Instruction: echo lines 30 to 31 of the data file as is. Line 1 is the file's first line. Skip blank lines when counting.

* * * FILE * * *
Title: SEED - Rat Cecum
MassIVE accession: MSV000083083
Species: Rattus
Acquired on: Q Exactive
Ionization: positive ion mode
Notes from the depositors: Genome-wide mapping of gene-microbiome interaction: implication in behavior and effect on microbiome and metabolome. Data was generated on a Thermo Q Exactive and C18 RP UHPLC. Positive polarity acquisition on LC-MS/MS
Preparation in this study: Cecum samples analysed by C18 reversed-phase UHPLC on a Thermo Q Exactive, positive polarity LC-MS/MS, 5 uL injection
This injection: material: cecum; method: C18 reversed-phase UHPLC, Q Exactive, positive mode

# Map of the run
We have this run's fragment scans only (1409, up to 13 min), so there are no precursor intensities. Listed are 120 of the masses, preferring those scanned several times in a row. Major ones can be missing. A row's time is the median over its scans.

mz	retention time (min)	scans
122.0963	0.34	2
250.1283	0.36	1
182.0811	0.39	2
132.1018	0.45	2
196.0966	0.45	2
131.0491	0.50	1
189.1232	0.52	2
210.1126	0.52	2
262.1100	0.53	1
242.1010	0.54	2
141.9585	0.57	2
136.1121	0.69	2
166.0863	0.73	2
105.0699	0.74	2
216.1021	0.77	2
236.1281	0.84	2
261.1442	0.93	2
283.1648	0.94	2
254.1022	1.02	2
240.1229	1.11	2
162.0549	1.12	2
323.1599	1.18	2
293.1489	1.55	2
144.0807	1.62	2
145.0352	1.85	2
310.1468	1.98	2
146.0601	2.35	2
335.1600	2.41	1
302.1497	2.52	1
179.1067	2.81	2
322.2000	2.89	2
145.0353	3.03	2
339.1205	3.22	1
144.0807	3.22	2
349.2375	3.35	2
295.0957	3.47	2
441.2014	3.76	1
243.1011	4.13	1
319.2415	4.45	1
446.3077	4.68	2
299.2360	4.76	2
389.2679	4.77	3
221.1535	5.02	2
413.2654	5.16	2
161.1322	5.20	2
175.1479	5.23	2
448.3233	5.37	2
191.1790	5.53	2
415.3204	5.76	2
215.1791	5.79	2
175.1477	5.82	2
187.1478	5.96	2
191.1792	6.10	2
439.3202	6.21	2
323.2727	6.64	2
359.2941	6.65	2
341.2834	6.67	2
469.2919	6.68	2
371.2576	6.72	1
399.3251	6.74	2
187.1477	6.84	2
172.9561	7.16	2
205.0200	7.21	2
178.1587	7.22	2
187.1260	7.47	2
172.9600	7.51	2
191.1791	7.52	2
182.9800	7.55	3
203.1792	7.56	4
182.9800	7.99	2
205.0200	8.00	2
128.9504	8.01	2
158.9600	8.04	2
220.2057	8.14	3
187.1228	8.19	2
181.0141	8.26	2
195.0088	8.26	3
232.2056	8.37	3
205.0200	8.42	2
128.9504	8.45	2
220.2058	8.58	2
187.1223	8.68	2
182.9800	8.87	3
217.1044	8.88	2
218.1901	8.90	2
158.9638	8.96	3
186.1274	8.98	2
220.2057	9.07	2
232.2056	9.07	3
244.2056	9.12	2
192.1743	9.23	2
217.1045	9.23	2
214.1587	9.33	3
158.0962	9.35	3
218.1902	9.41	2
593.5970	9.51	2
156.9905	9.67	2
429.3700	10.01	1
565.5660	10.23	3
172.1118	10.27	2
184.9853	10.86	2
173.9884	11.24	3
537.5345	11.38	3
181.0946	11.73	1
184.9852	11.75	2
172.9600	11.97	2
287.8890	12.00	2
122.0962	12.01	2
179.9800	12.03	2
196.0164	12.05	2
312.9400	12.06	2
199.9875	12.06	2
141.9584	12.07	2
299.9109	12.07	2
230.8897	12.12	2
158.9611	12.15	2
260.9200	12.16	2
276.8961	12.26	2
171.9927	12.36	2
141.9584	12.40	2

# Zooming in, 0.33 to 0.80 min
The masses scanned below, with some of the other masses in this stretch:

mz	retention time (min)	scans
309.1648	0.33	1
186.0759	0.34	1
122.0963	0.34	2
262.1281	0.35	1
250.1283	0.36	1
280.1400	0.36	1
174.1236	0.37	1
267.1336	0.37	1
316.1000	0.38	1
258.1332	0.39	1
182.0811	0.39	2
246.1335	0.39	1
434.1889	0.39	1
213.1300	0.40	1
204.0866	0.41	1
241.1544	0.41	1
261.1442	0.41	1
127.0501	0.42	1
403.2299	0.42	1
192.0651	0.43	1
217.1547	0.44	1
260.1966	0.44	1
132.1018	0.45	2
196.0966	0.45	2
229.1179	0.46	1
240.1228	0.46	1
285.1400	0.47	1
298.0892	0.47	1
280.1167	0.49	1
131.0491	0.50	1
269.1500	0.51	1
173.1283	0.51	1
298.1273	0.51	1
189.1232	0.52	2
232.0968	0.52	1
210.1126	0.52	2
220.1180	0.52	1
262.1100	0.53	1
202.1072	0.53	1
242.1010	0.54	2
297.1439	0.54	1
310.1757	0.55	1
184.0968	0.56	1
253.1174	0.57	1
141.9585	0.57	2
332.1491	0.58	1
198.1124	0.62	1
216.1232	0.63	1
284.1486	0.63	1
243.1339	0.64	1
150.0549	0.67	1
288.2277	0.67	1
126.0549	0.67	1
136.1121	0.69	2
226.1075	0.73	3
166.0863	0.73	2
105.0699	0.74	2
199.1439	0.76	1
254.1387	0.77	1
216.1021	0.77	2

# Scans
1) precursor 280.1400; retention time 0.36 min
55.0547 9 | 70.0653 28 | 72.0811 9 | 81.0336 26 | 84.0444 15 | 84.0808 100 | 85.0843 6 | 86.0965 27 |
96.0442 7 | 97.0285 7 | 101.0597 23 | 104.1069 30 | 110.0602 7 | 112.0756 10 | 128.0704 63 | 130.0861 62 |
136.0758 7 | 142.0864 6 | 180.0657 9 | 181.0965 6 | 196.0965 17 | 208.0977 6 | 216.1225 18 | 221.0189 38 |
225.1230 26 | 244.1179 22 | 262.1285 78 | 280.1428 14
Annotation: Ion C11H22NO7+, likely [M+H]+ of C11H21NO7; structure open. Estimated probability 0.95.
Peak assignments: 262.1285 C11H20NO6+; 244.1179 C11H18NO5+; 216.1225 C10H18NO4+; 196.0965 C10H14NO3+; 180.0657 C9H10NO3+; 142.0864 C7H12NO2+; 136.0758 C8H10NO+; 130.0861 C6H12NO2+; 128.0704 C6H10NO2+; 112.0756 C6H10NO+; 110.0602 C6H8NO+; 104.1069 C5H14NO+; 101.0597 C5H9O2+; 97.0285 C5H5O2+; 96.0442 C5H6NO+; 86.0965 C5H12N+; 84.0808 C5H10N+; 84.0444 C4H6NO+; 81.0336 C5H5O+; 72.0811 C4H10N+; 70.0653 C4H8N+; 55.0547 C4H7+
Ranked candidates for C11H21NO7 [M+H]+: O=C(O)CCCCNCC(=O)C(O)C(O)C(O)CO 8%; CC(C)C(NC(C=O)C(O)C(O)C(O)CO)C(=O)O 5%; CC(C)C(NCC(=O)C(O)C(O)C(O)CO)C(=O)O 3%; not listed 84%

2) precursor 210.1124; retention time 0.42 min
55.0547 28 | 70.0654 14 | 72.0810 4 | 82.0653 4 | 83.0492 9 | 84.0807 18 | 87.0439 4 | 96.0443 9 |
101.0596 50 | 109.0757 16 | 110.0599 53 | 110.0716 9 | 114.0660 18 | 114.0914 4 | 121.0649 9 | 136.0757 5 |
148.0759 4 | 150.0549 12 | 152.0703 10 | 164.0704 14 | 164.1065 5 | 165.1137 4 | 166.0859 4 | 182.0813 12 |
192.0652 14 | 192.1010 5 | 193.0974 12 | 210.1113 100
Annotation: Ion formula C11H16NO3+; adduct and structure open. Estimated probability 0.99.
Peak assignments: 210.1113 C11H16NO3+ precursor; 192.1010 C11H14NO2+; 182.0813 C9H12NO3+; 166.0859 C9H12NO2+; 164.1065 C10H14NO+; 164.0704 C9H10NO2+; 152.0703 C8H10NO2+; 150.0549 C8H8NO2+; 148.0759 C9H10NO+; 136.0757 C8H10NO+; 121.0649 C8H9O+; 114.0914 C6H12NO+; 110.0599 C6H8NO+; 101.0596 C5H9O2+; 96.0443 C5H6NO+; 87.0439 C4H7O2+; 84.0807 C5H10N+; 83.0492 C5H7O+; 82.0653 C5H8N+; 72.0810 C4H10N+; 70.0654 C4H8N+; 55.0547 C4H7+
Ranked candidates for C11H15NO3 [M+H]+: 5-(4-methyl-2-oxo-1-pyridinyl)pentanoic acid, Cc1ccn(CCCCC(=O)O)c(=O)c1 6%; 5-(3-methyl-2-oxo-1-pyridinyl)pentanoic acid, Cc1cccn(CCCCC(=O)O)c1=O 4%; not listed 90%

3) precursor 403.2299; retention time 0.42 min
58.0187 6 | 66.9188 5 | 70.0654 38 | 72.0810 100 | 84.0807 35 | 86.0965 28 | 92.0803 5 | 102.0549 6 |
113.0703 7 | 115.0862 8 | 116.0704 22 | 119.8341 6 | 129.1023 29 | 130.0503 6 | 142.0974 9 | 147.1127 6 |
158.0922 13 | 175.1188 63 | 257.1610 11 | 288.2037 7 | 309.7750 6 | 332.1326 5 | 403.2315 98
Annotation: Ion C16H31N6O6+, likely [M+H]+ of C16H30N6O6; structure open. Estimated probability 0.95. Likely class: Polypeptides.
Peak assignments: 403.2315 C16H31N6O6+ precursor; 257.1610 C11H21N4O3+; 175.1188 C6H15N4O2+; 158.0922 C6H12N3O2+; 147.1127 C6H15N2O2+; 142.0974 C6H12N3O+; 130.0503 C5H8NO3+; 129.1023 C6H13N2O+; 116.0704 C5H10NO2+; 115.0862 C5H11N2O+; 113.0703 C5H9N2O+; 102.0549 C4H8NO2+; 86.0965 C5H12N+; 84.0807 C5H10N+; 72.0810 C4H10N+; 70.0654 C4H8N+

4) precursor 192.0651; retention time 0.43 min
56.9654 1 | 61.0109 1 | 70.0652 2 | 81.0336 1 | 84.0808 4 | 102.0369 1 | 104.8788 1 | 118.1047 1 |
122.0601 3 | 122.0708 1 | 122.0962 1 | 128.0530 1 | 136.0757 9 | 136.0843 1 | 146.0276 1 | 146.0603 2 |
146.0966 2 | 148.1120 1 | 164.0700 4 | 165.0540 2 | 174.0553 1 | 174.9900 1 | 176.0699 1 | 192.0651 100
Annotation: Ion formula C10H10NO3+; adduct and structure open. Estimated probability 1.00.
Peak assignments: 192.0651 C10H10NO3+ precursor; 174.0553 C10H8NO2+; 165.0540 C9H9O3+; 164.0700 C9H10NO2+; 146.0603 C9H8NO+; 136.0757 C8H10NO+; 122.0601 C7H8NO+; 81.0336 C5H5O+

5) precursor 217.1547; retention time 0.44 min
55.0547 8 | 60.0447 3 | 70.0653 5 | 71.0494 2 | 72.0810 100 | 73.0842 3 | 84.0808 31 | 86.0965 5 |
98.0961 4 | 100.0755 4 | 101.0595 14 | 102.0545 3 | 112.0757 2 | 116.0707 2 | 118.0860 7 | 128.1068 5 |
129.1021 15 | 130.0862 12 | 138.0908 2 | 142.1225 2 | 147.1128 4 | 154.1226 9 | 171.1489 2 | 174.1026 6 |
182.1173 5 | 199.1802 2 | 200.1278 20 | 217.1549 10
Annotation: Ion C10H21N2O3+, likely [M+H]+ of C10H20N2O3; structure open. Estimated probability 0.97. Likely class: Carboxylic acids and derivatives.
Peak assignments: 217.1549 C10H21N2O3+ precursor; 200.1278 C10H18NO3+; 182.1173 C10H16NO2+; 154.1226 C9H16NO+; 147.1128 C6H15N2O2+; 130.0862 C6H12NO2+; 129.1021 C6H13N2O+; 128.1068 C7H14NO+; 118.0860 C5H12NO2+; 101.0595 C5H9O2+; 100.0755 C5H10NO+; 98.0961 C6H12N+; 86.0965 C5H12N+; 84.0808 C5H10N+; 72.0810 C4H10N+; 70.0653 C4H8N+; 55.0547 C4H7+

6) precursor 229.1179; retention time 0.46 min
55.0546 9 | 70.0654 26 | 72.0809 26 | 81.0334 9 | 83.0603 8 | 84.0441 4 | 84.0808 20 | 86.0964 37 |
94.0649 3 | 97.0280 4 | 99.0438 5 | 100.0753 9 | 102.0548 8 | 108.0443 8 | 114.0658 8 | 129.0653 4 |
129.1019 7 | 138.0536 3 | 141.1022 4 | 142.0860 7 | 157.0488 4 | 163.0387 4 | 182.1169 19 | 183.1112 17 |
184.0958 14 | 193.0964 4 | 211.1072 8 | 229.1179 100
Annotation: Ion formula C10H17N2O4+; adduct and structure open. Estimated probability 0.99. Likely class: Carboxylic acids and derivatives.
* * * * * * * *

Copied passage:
254.1022	1.02	2
240.1229	1.11	2